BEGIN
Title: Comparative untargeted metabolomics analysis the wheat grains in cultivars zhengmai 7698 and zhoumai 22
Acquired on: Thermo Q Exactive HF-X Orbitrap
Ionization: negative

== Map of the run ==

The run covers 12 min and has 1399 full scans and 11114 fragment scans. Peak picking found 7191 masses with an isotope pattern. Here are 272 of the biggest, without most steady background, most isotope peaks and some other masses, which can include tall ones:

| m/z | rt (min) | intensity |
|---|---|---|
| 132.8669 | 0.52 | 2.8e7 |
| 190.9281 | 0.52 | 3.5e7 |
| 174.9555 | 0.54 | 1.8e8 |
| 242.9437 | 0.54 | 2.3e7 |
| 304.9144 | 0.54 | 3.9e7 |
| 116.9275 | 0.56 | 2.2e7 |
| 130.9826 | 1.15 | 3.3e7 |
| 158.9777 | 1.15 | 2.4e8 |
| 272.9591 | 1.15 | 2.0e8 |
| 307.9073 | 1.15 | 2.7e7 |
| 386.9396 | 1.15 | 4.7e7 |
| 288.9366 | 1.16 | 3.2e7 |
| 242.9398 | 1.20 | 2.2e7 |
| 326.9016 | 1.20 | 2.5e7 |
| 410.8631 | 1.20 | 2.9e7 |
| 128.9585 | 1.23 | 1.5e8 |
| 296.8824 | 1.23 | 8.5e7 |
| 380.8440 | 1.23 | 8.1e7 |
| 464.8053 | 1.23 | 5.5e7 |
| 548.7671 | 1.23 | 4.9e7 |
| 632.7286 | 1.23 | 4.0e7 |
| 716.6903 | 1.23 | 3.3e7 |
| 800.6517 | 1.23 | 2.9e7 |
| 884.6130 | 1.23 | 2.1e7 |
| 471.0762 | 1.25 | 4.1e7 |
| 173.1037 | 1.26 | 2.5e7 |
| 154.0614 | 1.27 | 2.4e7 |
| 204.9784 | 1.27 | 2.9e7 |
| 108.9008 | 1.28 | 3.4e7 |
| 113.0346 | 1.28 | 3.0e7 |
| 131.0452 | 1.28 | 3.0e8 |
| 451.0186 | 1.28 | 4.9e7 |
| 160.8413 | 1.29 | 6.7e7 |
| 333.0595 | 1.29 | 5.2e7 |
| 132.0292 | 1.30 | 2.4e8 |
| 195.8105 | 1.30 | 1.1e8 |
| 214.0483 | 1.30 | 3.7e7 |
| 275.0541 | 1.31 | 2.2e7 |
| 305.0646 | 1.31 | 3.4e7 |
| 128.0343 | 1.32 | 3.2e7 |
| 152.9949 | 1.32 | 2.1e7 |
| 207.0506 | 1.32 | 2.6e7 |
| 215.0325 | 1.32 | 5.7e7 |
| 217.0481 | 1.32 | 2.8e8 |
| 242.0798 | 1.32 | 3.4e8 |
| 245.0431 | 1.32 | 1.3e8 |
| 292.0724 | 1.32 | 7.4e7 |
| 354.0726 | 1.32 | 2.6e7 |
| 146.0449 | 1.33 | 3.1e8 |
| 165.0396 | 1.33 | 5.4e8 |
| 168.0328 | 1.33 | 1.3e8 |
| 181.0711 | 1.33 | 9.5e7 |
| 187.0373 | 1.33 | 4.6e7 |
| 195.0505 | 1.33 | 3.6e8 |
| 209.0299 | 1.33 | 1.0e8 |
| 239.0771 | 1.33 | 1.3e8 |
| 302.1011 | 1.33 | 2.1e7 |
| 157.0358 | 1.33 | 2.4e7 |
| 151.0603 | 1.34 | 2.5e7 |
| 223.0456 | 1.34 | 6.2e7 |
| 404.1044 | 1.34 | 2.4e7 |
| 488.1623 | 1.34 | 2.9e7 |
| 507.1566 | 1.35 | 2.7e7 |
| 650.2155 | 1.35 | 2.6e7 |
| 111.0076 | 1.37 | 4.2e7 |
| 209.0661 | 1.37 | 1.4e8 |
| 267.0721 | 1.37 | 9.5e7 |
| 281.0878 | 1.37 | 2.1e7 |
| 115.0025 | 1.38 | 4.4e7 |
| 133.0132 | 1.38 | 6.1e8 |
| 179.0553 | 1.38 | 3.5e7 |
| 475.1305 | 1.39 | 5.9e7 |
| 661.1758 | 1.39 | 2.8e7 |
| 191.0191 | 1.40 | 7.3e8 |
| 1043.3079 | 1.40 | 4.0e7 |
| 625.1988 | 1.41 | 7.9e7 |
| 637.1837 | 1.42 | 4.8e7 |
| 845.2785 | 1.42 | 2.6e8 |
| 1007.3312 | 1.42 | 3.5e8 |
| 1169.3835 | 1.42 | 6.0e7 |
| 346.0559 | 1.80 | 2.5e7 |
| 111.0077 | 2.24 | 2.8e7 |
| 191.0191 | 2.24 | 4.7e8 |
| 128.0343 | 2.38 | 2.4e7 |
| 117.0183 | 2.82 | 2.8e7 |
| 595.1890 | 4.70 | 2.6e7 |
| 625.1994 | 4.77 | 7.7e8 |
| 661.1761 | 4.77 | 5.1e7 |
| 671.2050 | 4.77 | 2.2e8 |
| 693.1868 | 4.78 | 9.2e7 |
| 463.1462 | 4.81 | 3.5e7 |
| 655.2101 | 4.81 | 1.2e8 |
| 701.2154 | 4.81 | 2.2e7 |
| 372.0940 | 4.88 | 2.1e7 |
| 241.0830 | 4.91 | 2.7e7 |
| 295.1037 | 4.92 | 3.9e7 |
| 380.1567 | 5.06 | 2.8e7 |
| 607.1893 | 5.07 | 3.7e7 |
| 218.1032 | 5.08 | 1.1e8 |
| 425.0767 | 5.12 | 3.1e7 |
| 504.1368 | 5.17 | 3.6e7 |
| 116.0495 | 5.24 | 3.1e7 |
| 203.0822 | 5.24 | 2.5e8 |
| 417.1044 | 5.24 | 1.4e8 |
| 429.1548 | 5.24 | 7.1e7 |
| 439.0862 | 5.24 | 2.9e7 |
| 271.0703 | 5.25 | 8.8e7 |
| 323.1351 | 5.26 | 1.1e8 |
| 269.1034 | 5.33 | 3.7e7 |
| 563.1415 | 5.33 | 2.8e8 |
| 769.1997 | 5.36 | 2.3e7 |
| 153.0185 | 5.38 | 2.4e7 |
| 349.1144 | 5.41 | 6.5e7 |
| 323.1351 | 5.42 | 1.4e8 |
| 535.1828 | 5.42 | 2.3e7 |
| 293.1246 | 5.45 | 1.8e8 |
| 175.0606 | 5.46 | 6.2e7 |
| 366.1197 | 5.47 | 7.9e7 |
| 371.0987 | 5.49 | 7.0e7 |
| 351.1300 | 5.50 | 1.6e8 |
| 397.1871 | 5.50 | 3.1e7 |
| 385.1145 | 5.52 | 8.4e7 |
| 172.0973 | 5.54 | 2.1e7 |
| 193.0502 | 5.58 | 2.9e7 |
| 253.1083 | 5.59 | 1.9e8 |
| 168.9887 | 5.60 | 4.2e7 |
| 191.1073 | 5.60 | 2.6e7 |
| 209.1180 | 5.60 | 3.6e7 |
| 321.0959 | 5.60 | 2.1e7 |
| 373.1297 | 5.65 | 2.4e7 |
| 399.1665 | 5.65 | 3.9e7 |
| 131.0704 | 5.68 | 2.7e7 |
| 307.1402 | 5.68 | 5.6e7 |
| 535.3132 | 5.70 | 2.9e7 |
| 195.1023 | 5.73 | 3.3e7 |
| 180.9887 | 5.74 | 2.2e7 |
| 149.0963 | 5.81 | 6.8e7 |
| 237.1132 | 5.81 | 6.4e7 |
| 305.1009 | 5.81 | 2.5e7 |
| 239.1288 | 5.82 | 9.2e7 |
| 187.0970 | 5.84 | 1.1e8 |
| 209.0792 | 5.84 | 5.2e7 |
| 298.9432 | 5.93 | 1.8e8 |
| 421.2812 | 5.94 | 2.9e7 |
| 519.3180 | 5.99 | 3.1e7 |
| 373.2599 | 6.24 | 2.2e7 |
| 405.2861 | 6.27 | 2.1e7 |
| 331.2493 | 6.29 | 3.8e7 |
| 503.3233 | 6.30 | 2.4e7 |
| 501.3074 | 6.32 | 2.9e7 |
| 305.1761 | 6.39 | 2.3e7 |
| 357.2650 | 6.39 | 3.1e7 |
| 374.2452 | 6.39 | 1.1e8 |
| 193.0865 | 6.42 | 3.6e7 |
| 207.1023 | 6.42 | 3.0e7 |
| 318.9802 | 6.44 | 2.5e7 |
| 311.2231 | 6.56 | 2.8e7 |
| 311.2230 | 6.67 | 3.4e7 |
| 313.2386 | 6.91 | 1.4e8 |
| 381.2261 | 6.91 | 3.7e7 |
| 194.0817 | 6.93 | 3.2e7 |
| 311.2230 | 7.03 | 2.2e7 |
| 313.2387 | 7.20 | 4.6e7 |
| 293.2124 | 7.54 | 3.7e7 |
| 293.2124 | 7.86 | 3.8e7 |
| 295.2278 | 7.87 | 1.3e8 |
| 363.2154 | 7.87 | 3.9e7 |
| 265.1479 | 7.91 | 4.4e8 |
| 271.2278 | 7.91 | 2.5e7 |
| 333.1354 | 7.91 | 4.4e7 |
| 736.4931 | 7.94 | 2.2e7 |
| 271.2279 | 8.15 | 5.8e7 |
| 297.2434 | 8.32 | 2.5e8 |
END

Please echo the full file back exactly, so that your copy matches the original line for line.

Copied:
Title: Comparative untargeted metabolomics analysis the wheat grains in cultivars zhengmai 7698 and zhoumai 22
Acquired on: Thermo Q Exactive HF-X Orbitrap
Ionization: negative

== Map of the run ==

The run covers 12 min and has 1399 full scans and 11114 fragment scans. Peak picking found 7191 masses with an isotope pattern. Here are 272 of the biggest, without most steady background, most isotope peaks and some other masses, which can include tall ones:

| m/z | rt (min) | intensity |
|---|---|---|
| 132.8669 | 0.52 | 2.8e7 |
| 190.9281 | 0.52 | 3.5e7 |
| 174.9555 | 0.54 | 1.8e8 |
| 242.9437 | 0.54 | 2.3e7 |
| 304.9144 | 0.54 | 3.9e7 |
| 116.9275 | 0.56 | 2.2e7 |
| 130.9826 | 1.15 | 3.3e7 |
| 158.9777 | 1.15 | 2.4e8 |
| 272.9591 | 1.15 | 2.0e8 |
| 307.9073 | 1.15 | 2.7e7 |
| 386.9396 | 1.15 | 4.7e7 |
| 288.9366 | 1.16 | 3.2e7 |
| 242.9398 | 1.20 | 2.2e7 |
| 326.9016 | 1.20 | 2.5e7 |
| 410.8631 | 1.20 | 2.9e7 |
| 128.9585 | 1.23 | 1.5e8 |
| 296.8824 | 1.23 | 8.5e7 |
| 380.8440 | 1.23 | 8.1e7 |
| 464.8053 | 1.23 | 5.5e7 |
| 548.7671 | 1.23 | 4.9e7 |
| 632.7286 | 1.23 | 4.0e7 |
| 716.6903 | 1.23 | 3.3e7 |
| 800.6517 | 1.23 | 2.9e7 |
| 884.6130 | 1.23 | 2.1e7 |
| 471.0762 | 1.25 | 4.1e7 |
| 173.1037 | 1.26 | 2.5e7 |
| 154.0614 | 1.27 | 2.4e7 |
| 204.9784 | 1.27 | 2.9e7 |
| 108.9008 | 1.28 | 3.4e7 |
| 113.0346 | 1.28 | 3.0e7 |
| 131.0452 | 1.28 | 3.0e8 |
| 451.0186 | 1.28 | 4.9e7 |
| 160.8413 | 1.29 | 6.7e7 |
| 333.0595 | 1.29 | 5.2e7 |
| 132.0292 | 1.30 | 2.4e8 |
| 195.8105 | 1.30 | 1.1e8 |
| 214.0483 | 1.30 | 3.7e7 |
| 275.0541 | 1.31 | 2.2e7 |
| 305.0646 | 1.31 | 3.4e7 |
| 128.0343 | 1.32 | 3.2e7 |
| 152.9949 | 1.32 | 2.1e7 |
| 207.0506 | 1.32 | 2.6e7 |
| 215.0325 | 1.32 | 5.7e7 |
| 217.0481 | 1.32 | 2.8e8 |
| 242.0798 | 1.32 | 3.4e8 |
| 245.0431 | 1.32 | 1.3e8 |
| 292.0724 | 1.32 | 7.4e7 |
| 354.0726 | 1.32 | 2.6e7 |
| 146.0449 | 1.33 | 3.1e8 |
| 165.0396 | 1.33 | 5.4e8 |
| 168.0328 | 1.33 | 1.3e8 |
| 181.0711 | 1.33 | 9.5e7 |
| 187.0373 | 1.33 | 4.6e7 |
| 195.0505 | 1.33 | 3.6e8 |
| 209.0299 | 1.33 | 1.0e8 |
| 239.0771 | 1.33 | 1.3e8 |
| 302.1011 | 1.33 | 2.1e7 |
| 157.0358 | 1.33 | 2.4e7 |
| 151.0603 | 1.34 | 2.5e7 |
| 223.0456 | 1.34 | 6.2e7 |
| 404.1044 | 1.34 | 2.4e7 |
| 488.1623 | 1.34 | 2.9e7 |
| 507.1566 | 1.35 | 2.7e7 |
| 650.2155 | 1.35 | 2.6e7 |
| 111.0076 | 1.37 | 4.2e7 |
| 209.0661 | 1.37 | 1.4e8 |
| 267.0721 | 1.37 | 9.5e7 |
| 281.0878 | 1.37 | 2.1e7 |
| 115.0025 | 1.38 | 4.4e7 |
| 133.0132 | 1.38 | 6.1e8 |
| 179.0553 | 1.38 | 3.5e7 |
| 475.1305 | 1.39 | 5.9e7 |
| 661.1758 | 1.39 | 2.8e7 |
| 191.0191 | 1.40 | 7.3e8 |
| 1043.3079 | 1.40 | 4.0e7 |
| 625.1988 | 1.41 | 7.9e7 |
| 637.1837 | 1.42 | 4.8e7 |
| 845.2785 | 1.42 | 2.6e8 |
| 1007.3312 | 1.42 | 3.5e8 |
| 1169.3835 | 1.42 | 6.0e7 |
| 346.0559 | 1.80 | 2.5e7 |
| 111.0077 | 2.24 | 2.8e7 |
| 191.0191 | 2.24 | 4.7e8 |
| 128.0343 | 2.38 | 2.4e7 |
| 117.0183 | 2.82 | 2.8e7 |
| 595.1890 | 4.70 | 2.6e7 |
| 625.1994 | 4.77 | 7.7e8 |
| 661.1761 | 4.77 | 5.1e7 |
| 671.2050 | 4.77 | 2.2e8 |
| 693.1868 | 4.78 | 9.2e7 |
| 463.1462 | 4.81 | 3.5e7 |
| 655.2101 | 4.81 | 1.2e8 |
| 701.2154 | 4.81 | 2.2e7 |
| 372.0940 | 4.88 | 2.1e7 |
| 241.0830 | 4.91 | 2.7e7 |
| 295.1037 | 4.92 | 3.9e7 |
| 380.1567 | 5.06 | 2.8e7 |
| 607.1893 | 5.07 | 3.7e7 |
| 218.1032 | 5.08 | 1.1e8 |
| 425.0767 | 5.12 | 3.1e7 |
| 504.1368 | 5.17 | 3.6e7 |
| 116.0495 | 5.24 | 3.1e7 |
| 203.0822 | 5.24 | 2.5e8 |
| 417.1044 | 5.24 | 1.4e8 |
| 429.1548 | 5.24 | 7.1e7 |
| 439.0862 | 5.24 | 2.9e7 |
| 271.0703 | 5.25 | 8.8e7 |
| 323.1351 | 5.26 | 1.1e8 |
| 269.1034 | 5.33 | 3.7e7 |
| 563.1415 | 5.33 | 2.8e8 |
| 769.1997 | 5.36 | 2.3e7 |
| 153.0185 | 5.38 | 2.4e7 |
| 349.1144 | 5.41 | 6.5e7 |
| 323.1351 | 5.42 | 1.4e8 |
| 535.1828 | 5.42 | 2.3e7 |
| 293.1246 | 5.45 | 1.8e8 |
| 175.0606 | 5.46 | 6.2e7 |
| 366.1197 | 5.47 | 7.9e7 |
| 371.0987 | 5.49 | 7.0e7 |
| 351.1300 | 5.50 | 1.6e8 |
| 397.1871 | 5.50 | 3.1e7 |
| 385.1145 | 5.52 | 8.4e7 |
| 172.0973 | 5.54 | 2.1e7 |
| 193.0502 | 5.58 | 2.9e7 |
| 253.1083 | 5.59 | 1.9e8 |
| 168.9887 | 5.60 | 4.2e7 |
| 191.1073 | 5.60 | 2.6e7 |
| 209.1180 | 5.60 | 3.6e7 |
| 321.0959 | 5.60 | 2.1e7 |
| 373.1297 | 5.65 | 2.4e7 |
| 399.1665 | 5.65 | 3.9e7 |
| 131.0704 | 5.68 | 2.7e7 |
| 307.1402 | 5.68 | 5.6e7 |
| 535.3132 | 5.70 | 2.9e7 |
| 195.1023 | 5.73 | 3.3e7 |
| 180.9887 | 5.74 | 2.2e7 |
| 149.0963 | 5.81 | 6.8e7 |
| 237.1132 | 5.81 | 6.4e7 |
| 305.1009 | 5.81 | 2.5e7 |
| 239.1288 | 5.82 | 9.2e7 |
| 187.0970 | 5.84 | 1.1e8 |
| 209.0792 | 5.84 | 5.2e7 |
| 298.9432 | 5.93 | 1.8e8 |
| 421.2812 | 5.94 | 2.9e7 |
| 519.3180 | 5.99 | 3.1e7 |
| 373.2599 | 6.24 | 2.2e7 |
| 405.2861 | 6.27 | 2.1e7 |
| 331.2493 | 6.29 | 3.8e7 |
| 503.3233 | 6.30 | 2.4e7 |
| 501.3074 | 6.32 | 2.9e7 |
| 305.1761 | 6.39 | 2.3e7 |
| 357.2650 | 6.39 | 3.1e7 |
| 374.2452 | 6.39 | 1.1e8 |
| 193.0865 | 6.42 | 3.6e7 |
| 207.1023 | 6.42 | 3.0e7 |
| 318.9802 | 6.44 | 2.5e7 |
| 311.2231 | 6.56 | 2.8e7 |
| 311.2230 | 6.67 | 3.4e7 |
| 313.2386 | 6.91 | 1.4e8 |
| 381.2261 | 6.91 | 3.7e7 |
| 194.0817 | 6.93 | 3.2e7 |
| 311.2230 | 7.03 | 2.2e7 |
| 313.2387 | 7.20 | 4.6e7 |
| 293.2124 | 7.54 | 3.7e7 |
| 293.2124 | 7.86 | 3.8e7 |
| 295.2278 | 7.87 | 1.3e8 |
| 363.2154 | 7.87 | 3.9e7 |
| 265.1479 | 7.91 | 4.4e8 |
| 271.2278 | 7.91 | 2.5e7 |
| 333.1354 | 7.91 | 4.4e7 |
| 736.4931 | 7.94 | 2.2e7 |
| 271.2279 | 8.15 | 5.8e7 |
| 297.2434 | 8.32 | 2.5e8 |